A marble floor laid in 1268 in front of the high altar at Westminster Abbey inspired the design. The actual floor is shown in this article I wrote for American Quilter (Summer 2006) featuring all three quilts in the series.

Tuesday, December 7, 2010

Hope Flourishes

Hope Flourishes is one of a trio of quilts in my Virtues Series based on this verse: "Three things last forever: faith, hope and love."

This design is an adaptation of floor tiles by Minton, Hollins and Company circa 1865.

There's much more than a bit of yellow in this quilt. The use of cherry red adds some unexpected zip to the yellow/caramel/blue scheme. I like to take my color cues from some of the fabrics. Always audition your choices on the design wall.

Thursday, December 2, 2010

Love Blossoms

The next three posts will focus on my Virtues Series. These quilts are based on the verse that says: "Three things last forever: faith, hope and love."

Love Blossoms was adapted from tiles produced by a 19th century French tile factory. Two fabrics were my starting point in selecting a color scheme.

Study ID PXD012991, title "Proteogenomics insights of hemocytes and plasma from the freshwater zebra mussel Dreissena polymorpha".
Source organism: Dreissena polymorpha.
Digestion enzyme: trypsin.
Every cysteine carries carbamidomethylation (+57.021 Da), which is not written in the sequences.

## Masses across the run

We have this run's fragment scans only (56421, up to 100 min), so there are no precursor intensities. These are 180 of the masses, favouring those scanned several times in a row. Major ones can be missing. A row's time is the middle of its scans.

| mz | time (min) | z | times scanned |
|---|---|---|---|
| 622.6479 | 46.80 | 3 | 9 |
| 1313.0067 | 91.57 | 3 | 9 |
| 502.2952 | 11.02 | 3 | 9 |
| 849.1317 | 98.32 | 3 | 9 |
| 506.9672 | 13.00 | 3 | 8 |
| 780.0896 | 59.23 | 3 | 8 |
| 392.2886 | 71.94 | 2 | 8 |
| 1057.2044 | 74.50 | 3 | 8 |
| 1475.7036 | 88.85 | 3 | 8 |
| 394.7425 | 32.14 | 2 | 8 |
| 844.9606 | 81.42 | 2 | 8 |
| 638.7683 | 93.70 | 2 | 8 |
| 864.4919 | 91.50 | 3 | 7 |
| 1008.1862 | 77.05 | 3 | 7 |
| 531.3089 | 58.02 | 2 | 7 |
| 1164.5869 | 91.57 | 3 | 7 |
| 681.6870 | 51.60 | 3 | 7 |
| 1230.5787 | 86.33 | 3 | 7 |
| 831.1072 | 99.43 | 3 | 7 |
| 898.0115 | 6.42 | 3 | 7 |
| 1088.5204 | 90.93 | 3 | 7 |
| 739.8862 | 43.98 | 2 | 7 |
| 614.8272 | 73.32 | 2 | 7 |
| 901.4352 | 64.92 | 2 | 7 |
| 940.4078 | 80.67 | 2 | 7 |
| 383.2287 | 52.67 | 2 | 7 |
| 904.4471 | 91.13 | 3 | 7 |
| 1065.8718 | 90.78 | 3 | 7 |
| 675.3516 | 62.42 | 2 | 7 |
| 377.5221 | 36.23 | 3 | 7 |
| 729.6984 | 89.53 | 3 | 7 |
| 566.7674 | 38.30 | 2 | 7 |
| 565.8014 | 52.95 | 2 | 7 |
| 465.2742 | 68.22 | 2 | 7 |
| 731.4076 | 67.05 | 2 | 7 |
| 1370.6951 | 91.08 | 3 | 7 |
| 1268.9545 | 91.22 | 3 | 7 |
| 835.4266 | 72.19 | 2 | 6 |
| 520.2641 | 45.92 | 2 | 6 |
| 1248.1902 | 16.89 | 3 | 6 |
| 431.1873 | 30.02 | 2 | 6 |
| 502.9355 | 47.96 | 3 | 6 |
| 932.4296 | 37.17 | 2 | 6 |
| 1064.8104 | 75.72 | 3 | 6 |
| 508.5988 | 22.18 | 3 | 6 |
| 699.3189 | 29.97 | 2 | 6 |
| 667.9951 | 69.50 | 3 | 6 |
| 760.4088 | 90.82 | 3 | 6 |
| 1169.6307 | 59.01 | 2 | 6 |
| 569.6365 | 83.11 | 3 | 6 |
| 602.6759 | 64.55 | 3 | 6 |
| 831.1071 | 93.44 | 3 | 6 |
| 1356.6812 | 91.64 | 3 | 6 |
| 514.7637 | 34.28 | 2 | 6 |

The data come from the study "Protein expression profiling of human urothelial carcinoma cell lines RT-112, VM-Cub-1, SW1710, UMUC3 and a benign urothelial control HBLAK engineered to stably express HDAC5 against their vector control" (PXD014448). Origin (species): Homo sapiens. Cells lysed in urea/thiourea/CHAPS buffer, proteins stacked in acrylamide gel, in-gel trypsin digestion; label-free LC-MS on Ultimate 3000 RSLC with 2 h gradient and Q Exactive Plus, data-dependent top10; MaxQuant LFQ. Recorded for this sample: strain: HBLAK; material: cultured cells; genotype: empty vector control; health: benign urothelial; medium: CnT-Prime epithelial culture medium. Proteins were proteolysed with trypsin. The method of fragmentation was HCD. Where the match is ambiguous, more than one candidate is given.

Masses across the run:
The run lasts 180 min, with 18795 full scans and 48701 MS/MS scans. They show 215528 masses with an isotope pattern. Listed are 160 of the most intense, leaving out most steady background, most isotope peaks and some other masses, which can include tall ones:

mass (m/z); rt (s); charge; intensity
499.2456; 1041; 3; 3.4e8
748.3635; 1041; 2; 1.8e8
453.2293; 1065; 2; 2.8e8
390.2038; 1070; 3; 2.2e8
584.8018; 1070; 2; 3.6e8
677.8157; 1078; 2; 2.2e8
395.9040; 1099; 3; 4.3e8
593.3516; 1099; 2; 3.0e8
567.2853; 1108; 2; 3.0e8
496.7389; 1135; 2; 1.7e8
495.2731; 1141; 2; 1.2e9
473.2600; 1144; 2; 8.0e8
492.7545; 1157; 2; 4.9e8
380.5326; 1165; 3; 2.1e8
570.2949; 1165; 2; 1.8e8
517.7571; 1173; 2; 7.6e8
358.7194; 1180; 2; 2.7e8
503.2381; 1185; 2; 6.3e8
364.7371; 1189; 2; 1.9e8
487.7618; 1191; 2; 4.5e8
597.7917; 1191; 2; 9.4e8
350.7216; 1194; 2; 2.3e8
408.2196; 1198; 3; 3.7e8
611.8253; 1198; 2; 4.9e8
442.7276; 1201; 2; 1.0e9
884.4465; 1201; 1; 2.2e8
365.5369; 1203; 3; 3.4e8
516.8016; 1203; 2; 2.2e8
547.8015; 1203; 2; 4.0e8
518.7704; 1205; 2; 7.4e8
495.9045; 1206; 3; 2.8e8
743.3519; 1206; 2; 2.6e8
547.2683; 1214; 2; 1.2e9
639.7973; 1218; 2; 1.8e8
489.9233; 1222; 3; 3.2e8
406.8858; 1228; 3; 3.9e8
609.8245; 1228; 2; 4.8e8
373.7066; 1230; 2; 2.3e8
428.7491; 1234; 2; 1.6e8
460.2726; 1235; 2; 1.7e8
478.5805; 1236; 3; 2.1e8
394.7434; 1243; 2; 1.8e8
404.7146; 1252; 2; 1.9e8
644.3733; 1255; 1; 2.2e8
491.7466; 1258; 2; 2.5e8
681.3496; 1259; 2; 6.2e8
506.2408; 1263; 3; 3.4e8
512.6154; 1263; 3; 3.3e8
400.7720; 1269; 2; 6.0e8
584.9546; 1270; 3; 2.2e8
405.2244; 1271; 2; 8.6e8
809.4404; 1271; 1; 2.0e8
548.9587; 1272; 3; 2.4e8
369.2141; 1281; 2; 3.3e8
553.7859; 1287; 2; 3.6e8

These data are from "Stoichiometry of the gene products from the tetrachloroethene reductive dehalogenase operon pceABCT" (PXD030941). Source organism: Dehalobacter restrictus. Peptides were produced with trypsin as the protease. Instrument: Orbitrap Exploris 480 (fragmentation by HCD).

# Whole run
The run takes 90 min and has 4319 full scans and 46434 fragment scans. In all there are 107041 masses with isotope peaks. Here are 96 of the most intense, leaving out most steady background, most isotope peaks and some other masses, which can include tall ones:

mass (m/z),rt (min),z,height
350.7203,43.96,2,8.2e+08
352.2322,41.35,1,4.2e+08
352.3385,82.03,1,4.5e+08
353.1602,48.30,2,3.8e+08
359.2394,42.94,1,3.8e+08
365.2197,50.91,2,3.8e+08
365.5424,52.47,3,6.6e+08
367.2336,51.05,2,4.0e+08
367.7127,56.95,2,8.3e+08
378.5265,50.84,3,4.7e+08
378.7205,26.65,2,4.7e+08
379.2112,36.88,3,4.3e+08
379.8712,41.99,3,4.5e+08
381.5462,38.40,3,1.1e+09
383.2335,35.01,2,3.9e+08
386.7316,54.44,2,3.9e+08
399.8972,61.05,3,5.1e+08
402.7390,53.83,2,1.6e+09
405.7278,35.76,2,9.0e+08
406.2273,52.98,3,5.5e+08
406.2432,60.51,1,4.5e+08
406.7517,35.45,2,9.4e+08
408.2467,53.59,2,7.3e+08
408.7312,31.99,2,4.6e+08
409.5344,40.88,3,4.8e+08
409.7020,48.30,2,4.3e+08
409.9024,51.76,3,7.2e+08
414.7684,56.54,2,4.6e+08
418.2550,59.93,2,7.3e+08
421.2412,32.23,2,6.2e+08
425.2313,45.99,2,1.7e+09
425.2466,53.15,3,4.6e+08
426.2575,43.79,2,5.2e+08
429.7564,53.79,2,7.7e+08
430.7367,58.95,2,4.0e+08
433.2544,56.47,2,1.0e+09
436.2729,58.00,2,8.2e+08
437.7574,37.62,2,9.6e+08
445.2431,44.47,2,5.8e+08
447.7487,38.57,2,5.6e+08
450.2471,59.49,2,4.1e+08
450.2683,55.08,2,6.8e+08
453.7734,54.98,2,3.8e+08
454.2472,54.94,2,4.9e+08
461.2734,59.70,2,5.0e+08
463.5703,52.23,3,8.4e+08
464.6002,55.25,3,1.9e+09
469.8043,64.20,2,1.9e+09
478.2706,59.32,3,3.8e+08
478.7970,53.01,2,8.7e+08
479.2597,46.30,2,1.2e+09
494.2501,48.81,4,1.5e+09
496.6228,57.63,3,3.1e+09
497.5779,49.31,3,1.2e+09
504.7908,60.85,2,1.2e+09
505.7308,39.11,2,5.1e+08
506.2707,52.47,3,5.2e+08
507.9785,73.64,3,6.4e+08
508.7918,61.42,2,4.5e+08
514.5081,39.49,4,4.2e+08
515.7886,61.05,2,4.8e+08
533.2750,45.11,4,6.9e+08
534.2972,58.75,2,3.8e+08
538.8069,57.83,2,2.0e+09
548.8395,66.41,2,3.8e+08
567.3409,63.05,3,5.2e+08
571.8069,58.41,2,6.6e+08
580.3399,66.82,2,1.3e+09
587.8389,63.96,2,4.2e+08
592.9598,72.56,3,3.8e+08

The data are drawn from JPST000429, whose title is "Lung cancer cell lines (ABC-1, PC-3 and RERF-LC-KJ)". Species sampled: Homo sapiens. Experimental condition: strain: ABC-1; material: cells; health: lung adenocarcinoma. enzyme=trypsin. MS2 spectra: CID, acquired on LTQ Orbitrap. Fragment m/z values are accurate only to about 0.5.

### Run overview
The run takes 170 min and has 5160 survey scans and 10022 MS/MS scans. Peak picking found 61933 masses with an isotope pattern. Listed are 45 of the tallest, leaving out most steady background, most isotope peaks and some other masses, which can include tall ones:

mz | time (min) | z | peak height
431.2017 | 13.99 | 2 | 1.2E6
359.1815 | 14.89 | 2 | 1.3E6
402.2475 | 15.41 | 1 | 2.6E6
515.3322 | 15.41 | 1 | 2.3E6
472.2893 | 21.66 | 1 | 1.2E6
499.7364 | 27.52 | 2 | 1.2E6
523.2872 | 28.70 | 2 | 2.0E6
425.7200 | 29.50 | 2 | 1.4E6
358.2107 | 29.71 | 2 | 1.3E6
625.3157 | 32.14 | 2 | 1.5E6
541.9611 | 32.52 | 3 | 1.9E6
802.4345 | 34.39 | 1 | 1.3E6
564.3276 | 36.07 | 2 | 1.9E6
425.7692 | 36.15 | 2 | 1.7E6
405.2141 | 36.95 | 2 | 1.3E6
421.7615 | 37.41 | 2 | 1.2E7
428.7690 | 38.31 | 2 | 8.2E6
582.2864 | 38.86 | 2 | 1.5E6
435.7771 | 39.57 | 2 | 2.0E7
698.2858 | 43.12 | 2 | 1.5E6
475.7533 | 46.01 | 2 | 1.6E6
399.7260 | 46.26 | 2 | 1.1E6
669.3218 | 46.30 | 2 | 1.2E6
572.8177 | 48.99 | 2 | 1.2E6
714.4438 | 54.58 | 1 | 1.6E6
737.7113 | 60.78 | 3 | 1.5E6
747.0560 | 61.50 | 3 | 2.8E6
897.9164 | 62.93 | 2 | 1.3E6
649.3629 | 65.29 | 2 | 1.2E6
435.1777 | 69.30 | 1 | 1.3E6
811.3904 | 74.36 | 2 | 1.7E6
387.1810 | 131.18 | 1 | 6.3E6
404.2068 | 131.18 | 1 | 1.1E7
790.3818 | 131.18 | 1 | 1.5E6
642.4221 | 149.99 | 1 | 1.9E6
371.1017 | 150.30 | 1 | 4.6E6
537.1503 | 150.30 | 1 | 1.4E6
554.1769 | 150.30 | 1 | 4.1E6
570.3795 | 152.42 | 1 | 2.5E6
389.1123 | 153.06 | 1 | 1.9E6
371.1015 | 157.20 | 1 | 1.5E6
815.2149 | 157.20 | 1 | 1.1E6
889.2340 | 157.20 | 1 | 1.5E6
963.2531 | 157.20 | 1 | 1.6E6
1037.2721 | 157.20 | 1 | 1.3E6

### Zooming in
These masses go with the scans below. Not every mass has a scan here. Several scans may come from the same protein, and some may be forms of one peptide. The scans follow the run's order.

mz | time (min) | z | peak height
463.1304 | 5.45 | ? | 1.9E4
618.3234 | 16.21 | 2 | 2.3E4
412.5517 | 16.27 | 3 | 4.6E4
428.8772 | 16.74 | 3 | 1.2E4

From the caramel and lavendar in these fabrics, I branched out into orange and purple.

Sunday, November 28, 2010

Yellow Stuff

My mom gave me this party book in 1962 when I was 8 years old. I loved to linger over the pictures and read the recipes. Not sure I actually made anything from it but the sketches and party plans captivated my interest.

What an unusual choice of yellow to illustrate this page on Christmas decorations. It got me curious as to whether I had any yellow Christmas decorations.

Today my husband and I decorated the Christmas tree and, sure enough, I have a couple yellow ornaments.

Tradition generally dictates our color choices for holidays, but why not break out of the box with an unconventional color?

Tuesday, November 23, 2010


A couple years ago my husband and I were on a mission in rural China. This gracious hostess prepared a meal for us in her "kitchen" (a fire box under a large metal wok, a small work surface and one pipe for cold water in the corner of a tiny, one-room house.)

She served bread, honey, hard boiled eggs and hot green tea. We will never forget the generous gift of hospitality.